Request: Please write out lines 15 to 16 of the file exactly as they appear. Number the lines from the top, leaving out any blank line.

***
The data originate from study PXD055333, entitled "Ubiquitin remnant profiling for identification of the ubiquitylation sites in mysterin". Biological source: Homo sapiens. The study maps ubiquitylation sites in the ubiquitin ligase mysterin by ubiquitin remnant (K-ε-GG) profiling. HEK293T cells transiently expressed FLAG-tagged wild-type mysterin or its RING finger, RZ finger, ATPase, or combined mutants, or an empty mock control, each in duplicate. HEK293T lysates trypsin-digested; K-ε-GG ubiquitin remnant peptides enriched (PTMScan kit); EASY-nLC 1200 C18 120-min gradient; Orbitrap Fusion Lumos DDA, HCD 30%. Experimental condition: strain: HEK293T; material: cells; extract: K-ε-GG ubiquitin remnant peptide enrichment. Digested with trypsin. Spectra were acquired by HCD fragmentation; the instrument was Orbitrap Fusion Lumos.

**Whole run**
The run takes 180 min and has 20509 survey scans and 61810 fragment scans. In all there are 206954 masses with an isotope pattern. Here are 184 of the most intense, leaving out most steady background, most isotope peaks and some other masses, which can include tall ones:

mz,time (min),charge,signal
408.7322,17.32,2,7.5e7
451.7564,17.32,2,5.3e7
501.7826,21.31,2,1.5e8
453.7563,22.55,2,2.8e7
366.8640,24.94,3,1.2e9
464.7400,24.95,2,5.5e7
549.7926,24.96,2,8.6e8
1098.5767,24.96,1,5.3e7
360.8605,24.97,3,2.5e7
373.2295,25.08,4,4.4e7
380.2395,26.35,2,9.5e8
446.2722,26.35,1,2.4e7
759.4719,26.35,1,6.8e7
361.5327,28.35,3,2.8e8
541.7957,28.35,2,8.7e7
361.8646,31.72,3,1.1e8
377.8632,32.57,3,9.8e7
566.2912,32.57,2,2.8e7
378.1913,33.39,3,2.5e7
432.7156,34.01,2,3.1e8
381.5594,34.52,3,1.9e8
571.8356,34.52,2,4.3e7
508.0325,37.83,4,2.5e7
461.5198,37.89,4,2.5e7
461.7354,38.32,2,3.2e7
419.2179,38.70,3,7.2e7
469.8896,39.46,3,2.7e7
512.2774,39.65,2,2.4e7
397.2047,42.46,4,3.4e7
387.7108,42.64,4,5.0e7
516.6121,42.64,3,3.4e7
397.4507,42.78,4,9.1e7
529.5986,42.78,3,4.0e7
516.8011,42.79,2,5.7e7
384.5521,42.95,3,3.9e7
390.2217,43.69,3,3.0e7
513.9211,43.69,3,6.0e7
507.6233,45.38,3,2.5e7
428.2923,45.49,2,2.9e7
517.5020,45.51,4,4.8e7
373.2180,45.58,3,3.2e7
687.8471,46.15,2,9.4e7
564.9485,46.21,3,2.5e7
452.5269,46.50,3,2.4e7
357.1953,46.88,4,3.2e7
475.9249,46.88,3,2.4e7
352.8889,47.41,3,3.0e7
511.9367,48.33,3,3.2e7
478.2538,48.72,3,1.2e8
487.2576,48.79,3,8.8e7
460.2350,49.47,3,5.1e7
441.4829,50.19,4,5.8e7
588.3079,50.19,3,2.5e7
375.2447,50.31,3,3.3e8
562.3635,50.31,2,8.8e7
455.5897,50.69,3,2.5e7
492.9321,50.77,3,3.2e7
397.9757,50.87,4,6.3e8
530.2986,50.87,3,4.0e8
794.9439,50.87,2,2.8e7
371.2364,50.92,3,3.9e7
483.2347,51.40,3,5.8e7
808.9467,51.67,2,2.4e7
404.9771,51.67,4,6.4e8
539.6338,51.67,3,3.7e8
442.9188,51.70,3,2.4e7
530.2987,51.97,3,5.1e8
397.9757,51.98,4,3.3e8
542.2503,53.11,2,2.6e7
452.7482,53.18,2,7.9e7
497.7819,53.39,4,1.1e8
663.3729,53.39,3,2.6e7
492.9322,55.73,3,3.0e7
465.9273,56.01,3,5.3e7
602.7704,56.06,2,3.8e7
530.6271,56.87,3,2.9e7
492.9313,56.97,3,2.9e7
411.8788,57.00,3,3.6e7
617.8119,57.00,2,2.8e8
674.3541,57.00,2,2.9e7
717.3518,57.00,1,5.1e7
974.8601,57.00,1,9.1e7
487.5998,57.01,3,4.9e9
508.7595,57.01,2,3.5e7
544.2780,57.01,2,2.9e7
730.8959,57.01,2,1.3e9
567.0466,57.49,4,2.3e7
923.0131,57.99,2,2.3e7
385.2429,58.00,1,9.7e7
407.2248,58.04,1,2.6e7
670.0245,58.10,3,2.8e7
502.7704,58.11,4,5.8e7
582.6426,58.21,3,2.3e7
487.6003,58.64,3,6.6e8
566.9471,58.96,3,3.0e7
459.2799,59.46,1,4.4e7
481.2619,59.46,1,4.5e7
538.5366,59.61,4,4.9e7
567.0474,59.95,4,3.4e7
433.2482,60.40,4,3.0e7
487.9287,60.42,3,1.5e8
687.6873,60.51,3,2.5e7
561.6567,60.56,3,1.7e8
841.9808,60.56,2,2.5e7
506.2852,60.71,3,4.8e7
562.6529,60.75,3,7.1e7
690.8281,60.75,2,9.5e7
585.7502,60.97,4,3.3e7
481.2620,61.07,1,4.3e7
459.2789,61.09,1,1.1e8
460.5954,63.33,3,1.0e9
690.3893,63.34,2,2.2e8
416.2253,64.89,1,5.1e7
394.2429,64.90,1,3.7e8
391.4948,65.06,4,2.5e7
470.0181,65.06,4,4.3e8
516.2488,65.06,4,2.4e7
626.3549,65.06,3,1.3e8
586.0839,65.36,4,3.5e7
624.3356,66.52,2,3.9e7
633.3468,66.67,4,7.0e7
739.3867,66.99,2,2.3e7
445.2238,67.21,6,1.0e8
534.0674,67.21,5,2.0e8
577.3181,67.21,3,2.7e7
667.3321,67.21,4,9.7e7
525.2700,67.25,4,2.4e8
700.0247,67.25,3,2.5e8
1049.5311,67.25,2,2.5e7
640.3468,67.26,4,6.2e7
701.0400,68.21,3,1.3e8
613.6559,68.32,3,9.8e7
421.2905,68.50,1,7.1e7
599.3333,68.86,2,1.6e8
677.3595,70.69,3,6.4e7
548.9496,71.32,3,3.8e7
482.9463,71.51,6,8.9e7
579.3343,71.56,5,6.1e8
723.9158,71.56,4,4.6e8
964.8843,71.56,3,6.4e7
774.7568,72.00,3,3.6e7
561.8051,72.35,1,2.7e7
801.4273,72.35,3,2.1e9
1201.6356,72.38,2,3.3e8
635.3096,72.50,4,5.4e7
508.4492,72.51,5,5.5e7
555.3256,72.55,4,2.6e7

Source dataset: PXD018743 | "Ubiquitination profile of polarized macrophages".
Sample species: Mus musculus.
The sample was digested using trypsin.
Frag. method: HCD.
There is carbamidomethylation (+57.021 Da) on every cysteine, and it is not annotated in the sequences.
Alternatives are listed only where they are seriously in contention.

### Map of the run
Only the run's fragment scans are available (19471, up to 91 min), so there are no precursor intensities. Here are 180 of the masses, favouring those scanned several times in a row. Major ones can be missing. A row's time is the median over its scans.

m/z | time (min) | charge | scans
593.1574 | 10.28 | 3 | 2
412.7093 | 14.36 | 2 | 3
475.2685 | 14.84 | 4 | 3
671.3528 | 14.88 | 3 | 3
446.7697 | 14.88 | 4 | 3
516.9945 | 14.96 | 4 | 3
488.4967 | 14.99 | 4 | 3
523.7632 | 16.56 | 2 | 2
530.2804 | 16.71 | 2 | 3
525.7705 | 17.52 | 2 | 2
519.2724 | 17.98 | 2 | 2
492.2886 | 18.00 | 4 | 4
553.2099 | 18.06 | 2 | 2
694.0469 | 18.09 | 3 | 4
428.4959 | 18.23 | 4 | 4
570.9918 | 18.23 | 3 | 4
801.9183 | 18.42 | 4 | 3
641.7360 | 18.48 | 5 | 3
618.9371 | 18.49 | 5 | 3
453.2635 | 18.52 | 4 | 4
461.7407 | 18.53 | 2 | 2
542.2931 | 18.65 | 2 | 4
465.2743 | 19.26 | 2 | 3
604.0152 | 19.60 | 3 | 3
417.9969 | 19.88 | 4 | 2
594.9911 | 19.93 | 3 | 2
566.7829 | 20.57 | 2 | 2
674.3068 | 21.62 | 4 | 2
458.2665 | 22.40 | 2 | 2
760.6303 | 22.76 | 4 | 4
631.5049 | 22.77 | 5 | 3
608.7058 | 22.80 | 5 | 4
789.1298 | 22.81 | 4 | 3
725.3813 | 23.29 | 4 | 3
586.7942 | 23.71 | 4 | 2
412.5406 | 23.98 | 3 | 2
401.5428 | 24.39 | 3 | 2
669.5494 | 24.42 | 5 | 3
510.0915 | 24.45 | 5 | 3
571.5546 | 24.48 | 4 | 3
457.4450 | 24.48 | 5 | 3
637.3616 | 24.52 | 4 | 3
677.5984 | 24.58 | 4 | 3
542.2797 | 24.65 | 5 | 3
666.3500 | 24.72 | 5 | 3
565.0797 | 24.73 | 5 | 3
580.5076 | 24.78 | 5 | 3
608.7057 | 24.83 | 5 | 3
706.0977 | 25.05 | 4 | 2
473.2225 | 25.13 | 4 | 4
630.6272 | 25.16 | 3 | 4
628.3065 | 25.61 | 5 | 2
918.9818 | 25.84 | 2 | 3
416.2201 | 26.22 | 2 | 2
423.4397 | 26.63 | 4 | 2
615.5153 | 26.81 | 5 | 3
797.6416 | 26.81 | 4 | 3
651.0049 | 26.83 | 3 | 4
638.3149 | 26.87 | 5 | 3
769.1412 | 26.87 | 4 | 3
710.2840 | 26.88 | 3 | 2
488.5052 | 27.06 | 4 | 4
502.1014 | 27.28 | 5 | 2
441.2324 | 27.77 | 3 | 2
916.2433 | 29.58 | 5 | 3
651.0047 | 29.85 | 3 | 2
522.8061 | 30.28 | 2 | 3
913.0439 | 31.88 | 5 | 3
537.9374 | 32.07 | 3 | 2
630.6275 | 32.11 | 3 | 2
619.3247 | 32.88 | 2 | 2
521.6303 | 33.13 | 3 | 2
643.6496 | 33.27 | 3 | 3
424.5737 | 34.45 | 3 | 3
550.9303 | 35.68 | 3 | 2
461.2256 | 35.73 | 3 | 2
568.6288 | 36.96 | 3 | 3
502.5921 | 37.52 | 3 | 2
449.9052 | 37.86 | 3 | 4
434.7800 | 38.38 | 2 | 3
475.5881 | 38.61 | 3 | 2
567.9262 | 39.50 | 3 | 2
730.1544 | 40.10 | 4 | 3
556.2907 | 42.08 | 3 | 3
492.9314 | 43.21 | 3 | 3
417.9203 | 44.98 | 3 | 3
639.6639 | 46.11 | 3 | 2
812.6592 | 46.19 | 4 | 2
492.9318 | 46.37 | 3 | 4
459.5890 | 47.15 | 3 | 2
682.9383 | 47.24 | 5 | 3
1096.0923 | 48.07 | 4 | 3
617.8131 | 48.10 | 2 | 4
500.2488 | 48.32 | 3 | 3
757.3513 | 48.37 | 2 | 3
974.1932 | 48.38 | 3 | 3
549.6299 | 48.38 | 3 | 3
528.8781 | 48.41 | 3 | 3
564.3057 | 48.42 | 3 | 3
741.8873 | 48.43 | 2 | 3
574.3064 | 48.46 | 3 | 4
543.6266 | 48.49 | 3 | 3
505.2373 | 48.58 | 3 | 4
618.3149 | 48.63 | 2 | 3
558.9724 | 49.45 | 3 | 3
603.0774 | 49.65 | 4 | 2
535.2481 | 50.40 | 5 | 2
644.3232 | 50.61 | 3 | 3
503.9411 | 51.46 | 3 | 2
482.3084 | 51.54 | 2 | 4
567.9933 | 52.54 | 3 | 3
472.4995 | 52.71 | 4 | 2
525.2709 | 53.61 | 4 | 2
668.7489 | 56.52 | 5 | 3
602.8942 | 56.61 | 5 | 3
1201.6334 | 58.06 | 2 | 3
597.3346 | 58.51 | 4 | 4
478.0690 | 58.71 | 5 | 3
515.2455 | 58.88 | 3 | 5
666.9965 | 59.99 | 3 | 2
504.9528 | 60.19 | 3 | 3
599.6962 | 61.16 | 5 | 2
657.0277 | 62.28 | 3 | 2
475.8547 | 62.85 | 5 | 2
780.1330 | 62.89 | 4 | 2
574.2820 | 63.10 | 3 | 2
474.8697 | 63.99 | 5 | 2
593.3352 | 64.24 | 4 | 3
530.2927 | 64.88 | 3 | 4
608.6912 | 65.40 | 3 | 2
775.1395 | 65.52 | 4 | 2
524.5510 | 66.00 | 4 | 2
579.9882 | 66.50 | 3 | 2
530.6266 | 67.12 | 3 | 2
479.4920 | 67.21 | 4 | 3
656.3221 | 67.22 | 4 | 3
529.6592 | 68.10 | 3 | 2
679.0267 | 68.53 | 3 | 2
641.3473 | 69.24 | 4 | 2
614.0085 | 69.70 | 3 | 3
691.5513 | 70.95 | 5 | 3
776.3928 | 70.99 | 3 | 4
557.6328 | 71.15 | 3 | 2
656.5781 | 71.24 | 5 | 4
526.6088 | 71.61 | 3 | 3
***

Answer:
380.2395,26.35,2,9.5e8
446.2722,26.35,1,2.4e7